Maruyama gives hip hop Japanese flavor

Another of La Verne’s unique additions is Shuu Maruyama, a 20-year-old junior from Japan. He is already known for his skill as a rapper and break dancer which he learned in Japan. He picked up his talent five years ago by watching television. He said his styles include hip hop and break dancing. / photo by Veero Der-Karabetian
Another of La Verne’s unique additions is Shuu Maruyama, a 20-year-old junior from Japan. He is already known for his skill as a rapper and break dancer which he learned in Japan. He picked up his talent five years ago by watching television. He said his styles include hip hop and break dancing. / photo by Veero Der-Karabetian

by Andrea Gardner
Staff Writer

With exceptional talent in hip hop, break dancing and Japanese rap, junior international student Shuu Maruyama has all the ingredients necessary to steal the spotlight here at ULV.

Though he may appear to be shy and quiet, Maruyama becomes an instant entertainer at the sound of a rap beat, with dancing or rapping in his native tongue.

“You can’t understand what he says, but it’s cool,” said freshman Ordell Williams, of Maruyama’s exotic talent.

Maruyama is humble when asked about his talents and simply said, “I can do many skills.”

From Sapporo, Japan, Maruyama began dancing and rapping several years ago, learning on his own from videos and tapes at a time when rap was unpopular in his native country. For him, rap represented a challenge, but in only a few months, he had picked it up fairly well.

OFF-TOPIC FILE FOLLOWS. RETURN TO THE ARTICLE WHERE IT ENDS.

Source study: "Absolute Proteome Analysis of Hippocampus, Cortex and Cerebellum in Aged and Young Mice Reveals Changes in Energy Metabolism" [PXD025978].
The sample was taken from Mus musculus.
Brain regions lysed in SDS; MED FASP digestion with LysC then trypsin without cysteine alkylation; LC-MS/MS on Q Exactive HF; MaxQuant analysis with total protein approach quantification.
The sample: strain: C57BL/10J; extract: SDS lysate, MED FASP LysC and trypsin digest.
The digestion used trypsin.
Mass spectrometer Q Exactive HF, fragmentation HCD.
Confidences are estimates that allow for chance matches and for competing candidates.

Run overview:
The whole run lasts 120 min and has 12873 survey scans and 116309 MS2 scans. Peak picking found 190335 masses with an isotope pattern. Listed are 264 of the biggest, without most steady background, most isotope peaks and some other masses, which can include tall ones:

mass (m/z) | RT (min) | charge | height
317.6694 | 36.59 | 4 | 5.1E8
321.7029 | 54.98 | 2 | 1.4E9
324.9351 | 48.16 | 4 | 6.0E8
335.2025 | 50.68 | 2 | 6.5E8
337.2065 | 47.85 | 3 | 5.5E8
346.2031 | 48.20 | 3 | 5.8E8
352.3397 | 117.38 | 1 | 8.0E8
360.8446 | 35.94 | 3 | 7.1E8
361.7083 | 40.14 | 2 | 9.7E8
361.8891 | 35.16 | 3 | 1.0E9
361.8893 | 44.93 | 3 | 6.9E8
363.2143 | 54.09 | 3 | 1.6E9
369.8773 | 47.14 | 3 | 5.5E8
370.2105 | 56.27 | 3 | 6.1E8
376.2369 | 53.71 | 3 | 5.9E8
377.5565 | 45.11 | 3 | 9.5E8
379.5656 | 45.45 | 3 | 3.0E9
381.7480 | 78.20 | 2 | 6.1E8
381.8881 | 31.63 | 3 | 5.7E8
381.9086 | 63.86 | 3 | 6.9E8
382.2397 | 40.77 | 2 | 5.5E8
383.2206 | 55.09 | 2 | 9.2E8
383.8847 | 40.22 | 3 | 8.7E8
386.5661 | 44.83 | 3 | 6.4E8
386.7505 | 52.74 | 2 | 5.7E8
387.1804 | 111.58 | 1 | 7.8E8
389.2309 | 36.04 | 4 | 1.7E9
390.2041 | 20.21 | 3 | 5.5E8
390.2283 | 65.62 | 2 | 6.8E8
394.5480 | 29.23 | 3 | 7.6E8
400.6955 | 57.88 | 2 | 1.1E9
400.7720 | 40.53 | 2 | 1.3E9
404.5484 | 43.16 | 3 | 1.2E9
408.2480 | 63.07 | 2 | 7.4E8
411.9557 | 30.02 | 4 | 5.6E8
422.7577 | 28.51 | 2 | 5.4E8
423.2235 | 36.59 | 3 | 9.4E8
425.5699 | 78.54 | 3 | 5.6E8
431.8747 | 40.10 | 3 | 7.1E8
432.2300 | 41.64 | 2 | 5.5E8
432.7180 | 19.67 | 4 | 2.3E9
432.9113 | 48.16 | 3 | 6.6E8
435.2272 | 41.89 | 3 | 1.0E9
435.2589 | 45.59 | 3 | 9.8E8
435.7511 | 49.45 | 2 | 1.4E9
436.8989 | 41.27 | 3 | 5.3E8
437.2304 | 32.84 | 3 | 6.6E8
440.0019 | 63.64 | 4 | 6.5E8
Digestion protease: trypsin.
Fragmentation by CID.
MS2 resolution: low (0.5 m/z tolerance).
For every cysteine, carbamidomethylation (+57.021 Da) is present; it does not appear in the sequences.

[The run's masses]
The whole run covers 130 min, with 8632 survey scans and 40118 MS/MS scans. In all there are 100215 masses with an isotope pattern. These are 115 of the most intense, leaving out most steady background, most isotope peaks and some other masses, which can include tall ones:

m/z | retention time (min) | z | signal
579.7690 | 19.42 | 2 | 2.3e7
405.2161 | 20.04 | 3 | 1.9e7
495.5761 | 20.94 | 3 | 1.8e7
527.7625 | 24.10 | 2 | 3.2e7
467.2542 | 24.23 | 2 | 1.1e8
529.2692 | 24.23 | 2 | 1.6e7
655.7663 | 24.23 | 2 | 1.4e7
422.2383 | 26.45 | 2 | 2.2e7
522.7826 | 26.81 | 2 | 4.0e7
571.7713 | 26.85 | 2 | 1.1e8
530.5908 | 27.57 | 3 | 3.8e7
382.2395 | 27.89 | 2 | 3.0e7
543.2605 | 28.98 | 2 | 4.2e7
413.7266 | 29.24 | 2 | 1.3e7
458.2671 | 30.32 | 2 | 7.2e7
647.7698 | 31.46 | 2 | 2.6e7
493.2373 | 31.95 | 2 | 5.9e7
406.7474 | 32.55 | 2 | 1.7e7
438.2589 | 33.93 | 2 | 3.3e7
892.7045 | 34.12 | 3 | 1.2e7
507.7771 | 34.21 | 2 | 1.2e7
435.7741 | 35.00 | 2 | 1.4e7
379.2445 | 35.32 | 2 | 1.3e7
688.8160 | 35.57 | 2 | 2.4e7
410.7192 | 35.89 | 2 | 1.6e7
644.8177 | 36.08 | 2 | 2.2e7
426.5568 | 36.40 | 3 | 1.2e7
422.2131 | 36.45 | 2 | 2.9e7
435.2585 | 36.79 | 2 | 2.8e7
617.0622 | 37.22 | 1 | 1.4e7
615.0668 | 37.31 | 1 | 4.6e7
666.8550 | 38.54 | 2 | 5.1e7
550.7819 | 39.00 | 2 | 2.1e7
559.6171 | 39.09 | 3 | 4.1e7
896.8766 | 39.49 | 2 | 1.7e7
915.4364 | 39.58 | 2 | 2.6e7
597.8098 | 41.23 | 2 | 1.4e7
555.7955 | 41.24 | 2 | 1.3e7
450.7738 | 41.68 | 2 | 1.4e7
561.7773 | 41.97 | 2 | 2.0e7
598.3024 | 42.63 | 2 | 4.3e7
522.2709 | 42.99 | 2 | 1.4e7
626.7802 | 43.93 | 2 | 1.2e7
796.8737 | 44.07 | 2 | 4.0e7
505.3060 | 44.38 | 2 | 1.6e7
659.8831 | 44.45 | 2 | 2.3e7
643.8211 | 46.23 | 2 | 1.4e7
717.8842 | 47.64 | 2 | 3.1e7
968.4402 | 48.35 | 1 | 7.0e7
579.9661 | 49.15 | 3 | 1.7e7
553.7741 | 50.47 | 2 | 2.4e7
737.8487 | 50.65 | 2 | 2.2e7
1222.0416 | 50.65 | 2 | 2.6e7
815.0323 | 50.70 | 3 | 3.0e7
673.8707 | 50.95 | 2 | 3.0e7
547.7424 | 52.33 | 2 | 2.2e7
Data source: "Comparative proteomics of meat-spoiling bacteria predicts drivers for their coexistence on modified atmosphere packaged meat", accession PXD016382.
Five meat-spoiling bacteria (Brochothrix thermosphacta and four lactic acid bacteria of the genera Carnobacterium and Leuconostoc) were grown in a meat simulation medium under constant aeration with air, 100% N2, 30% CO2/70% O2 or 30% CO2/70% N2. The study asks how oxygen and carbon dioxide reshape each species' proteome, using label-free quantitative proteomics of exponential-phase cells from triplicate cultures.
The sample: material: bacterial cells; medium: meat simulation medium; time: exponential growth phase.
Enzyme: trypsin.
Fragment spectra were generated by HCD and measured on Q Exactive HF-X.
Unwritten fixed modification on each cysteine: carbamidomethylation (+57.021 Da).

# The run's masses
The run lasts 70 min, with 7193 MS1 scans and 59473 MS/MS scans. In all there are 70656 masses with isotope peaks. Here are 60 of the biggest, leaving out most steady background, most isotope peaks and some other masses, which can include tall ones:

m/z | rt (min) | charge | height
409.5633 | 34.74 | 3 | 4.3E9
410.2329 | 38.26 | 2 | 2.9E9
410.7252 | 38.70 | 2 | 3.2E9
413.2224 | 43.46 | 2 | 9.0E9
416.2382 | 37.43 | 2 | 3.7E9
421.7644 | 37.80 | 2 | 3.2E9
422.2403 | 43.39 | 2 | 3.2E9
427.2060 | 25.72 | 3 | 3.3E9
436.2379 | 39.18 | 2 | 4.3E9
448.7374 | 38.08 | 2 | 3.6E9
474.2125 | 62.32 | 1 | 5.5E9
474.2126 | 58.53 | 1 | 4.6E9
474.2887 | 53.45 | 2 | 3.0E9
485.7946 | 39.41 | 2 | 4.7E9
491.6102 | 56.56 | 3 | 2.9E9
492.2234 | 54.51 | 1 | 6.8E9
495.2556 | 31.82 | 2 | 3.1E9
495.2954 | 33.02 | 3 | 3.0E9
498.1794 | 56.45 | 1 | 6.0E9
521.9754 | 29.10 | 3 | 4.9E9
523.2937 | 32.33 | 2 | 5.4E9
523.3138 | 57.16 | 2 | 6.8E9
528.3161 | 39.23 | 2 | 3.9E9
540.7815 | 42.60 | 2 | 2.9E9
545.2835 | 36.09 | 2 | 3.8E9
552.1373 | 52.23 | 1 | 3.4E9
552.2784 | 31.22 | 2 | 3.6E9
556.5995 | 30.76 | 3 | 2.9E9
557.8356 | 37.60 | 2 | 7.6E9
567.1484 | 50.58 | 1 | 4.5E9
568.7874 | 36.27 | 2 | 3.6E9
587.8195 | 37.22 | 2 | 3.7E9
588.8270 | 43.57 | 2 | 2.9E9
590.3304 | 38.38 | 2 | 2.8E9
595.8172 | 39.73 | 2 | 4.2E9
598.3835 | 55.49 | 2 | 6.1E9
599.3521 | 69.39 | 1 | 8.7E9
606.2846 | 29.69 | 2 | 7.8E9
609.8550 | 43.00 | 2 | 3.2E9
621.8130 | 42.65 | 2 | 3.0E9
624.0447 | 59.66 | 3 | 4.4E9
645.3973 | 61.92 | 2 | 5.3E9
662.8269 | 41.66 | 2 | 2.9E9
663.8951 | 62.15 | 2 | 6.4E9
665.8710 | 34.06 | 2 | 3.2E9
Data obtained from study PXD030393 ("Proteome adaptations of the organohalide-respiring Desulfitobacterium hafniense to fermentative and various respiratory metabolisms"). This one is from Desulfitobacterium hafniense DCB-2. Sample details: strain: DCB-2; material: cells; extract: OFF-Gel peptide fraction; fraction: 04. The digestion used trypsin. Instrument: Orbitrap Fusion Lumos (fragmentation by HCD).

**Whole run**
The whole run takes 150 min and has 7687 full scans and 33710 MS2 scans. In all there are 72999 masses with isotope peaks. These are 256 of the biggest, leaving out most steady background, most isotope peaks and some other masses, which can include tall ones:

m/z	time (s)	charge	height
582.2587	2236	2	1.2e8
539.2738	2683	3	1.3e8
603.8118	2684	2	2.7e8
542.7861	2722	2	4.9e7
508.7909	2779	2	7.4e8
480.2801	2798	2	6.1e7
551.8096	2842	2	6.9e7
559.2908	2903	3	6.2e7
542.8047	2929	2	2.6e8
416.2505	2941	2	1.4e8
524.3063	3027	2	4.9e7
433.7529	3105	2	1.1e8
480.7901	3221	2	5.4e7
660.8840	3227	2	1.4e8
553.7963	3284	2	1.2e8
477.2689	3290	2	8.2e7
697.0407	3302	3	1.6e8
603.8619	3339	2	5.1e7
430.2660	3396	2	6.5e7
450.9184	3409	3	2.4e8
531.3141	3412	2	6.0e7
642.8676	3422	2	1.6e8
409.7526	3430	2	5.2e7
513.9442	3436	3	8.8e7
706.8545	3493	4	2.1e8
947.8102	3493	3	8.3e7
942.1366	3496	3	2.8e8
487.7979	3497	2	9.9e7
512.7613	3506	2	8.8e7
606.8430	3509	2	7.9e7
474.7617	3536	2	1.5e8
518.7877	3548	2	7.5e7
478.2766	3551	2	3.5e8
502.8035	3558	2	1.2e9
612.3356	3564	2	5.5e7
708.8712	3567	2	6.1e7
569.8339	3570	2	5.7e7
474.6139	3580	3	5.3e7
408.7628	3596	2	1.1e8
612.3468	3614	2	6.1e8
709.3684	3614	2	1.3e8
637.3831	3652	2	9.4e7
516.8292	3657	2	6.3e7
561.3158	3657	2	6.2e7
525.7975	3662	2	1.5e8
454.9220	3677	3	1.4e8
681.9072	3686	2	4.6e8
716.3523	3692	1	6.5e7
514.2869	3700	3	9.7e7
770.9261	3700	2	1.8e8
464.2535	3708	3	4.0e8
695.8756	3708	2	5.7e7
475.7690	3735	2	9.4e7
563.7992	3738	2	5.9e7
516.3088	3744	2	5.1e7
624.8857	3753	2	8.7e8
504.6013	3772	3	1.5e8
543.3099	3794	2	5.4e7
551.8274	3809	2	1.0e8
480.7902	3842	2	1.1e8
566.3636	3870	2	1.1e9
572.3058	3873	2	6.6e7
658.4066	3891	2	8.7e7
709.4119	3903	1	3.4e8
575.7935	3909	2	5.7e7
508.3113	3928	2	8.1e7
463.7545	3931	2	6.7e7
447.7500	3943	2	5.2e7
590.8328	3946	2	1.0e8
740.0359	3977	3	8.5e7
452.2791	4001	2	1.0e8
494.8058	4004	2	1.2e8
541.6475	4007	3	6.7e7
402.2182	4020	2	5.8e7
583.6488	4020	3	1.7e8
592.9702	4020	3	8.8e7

“I needed something new to spend time on,” Maruyama said, explaining his desire to learn rap.

Some of his favorite rap groups are the Notorious B.I.G., Ice Cube and Scha Dara Parr, a Japanese group.

Though he does not understand many of the words in American rap, he likes the American beat. He also does not rap any of this music, as he prefers to create his own rhymes.

“I rap what comes to mind,” said Maruyama.

He recently learned a form of rap called “Human Beat Box,” which he has practically mastered in only three weeks. The technique involves a handful of basic sounds that can be put together in different combinations or variations, to give the impression of a synthesized beat.

Maruyama also shines in hip hop and break dancing, which he started four years ago. His dancing has attracted crowds at parties, as he can do stunts such as flips, jumps and walking on his hands.

“His dancing is very urban. He’s got moves. He does lots of stunts—that’s pretty cool. I wish I had rhythm like him,” said sophomore Dan Lougheed, who saw Maruyama dancing at a party at the International House.

Sophomore Julie Eklund agreed. “He didn’t hold back,” she said. “He got totally into the music and was unaware of the audience.”

Another student, senior Christina Tejeda said, “I was really surprised when I saw him dance, because he has so much energy and he’s so talented. He makes me want to dance.”

When Maruyama speaks of future goals, he is unsure, though he said, “If I got the chance, I would become a dancer.”

Though he only arrived in the United States at the end of August, Maruyama has already adapted to the American lifestyle. He wanted to come to the United States because he liked American movies, music, fashion and style, and because ULV is a sister school with Maruyama’s university in Japan, Hakusei Gakuen University, he is now able to study here, as a Management major. His hope is to make as many friends as possible.
When asked about America, he said, “I like American society. I would like to live here.”

Andrea Gardner, Managing Editor
Andrea Gardner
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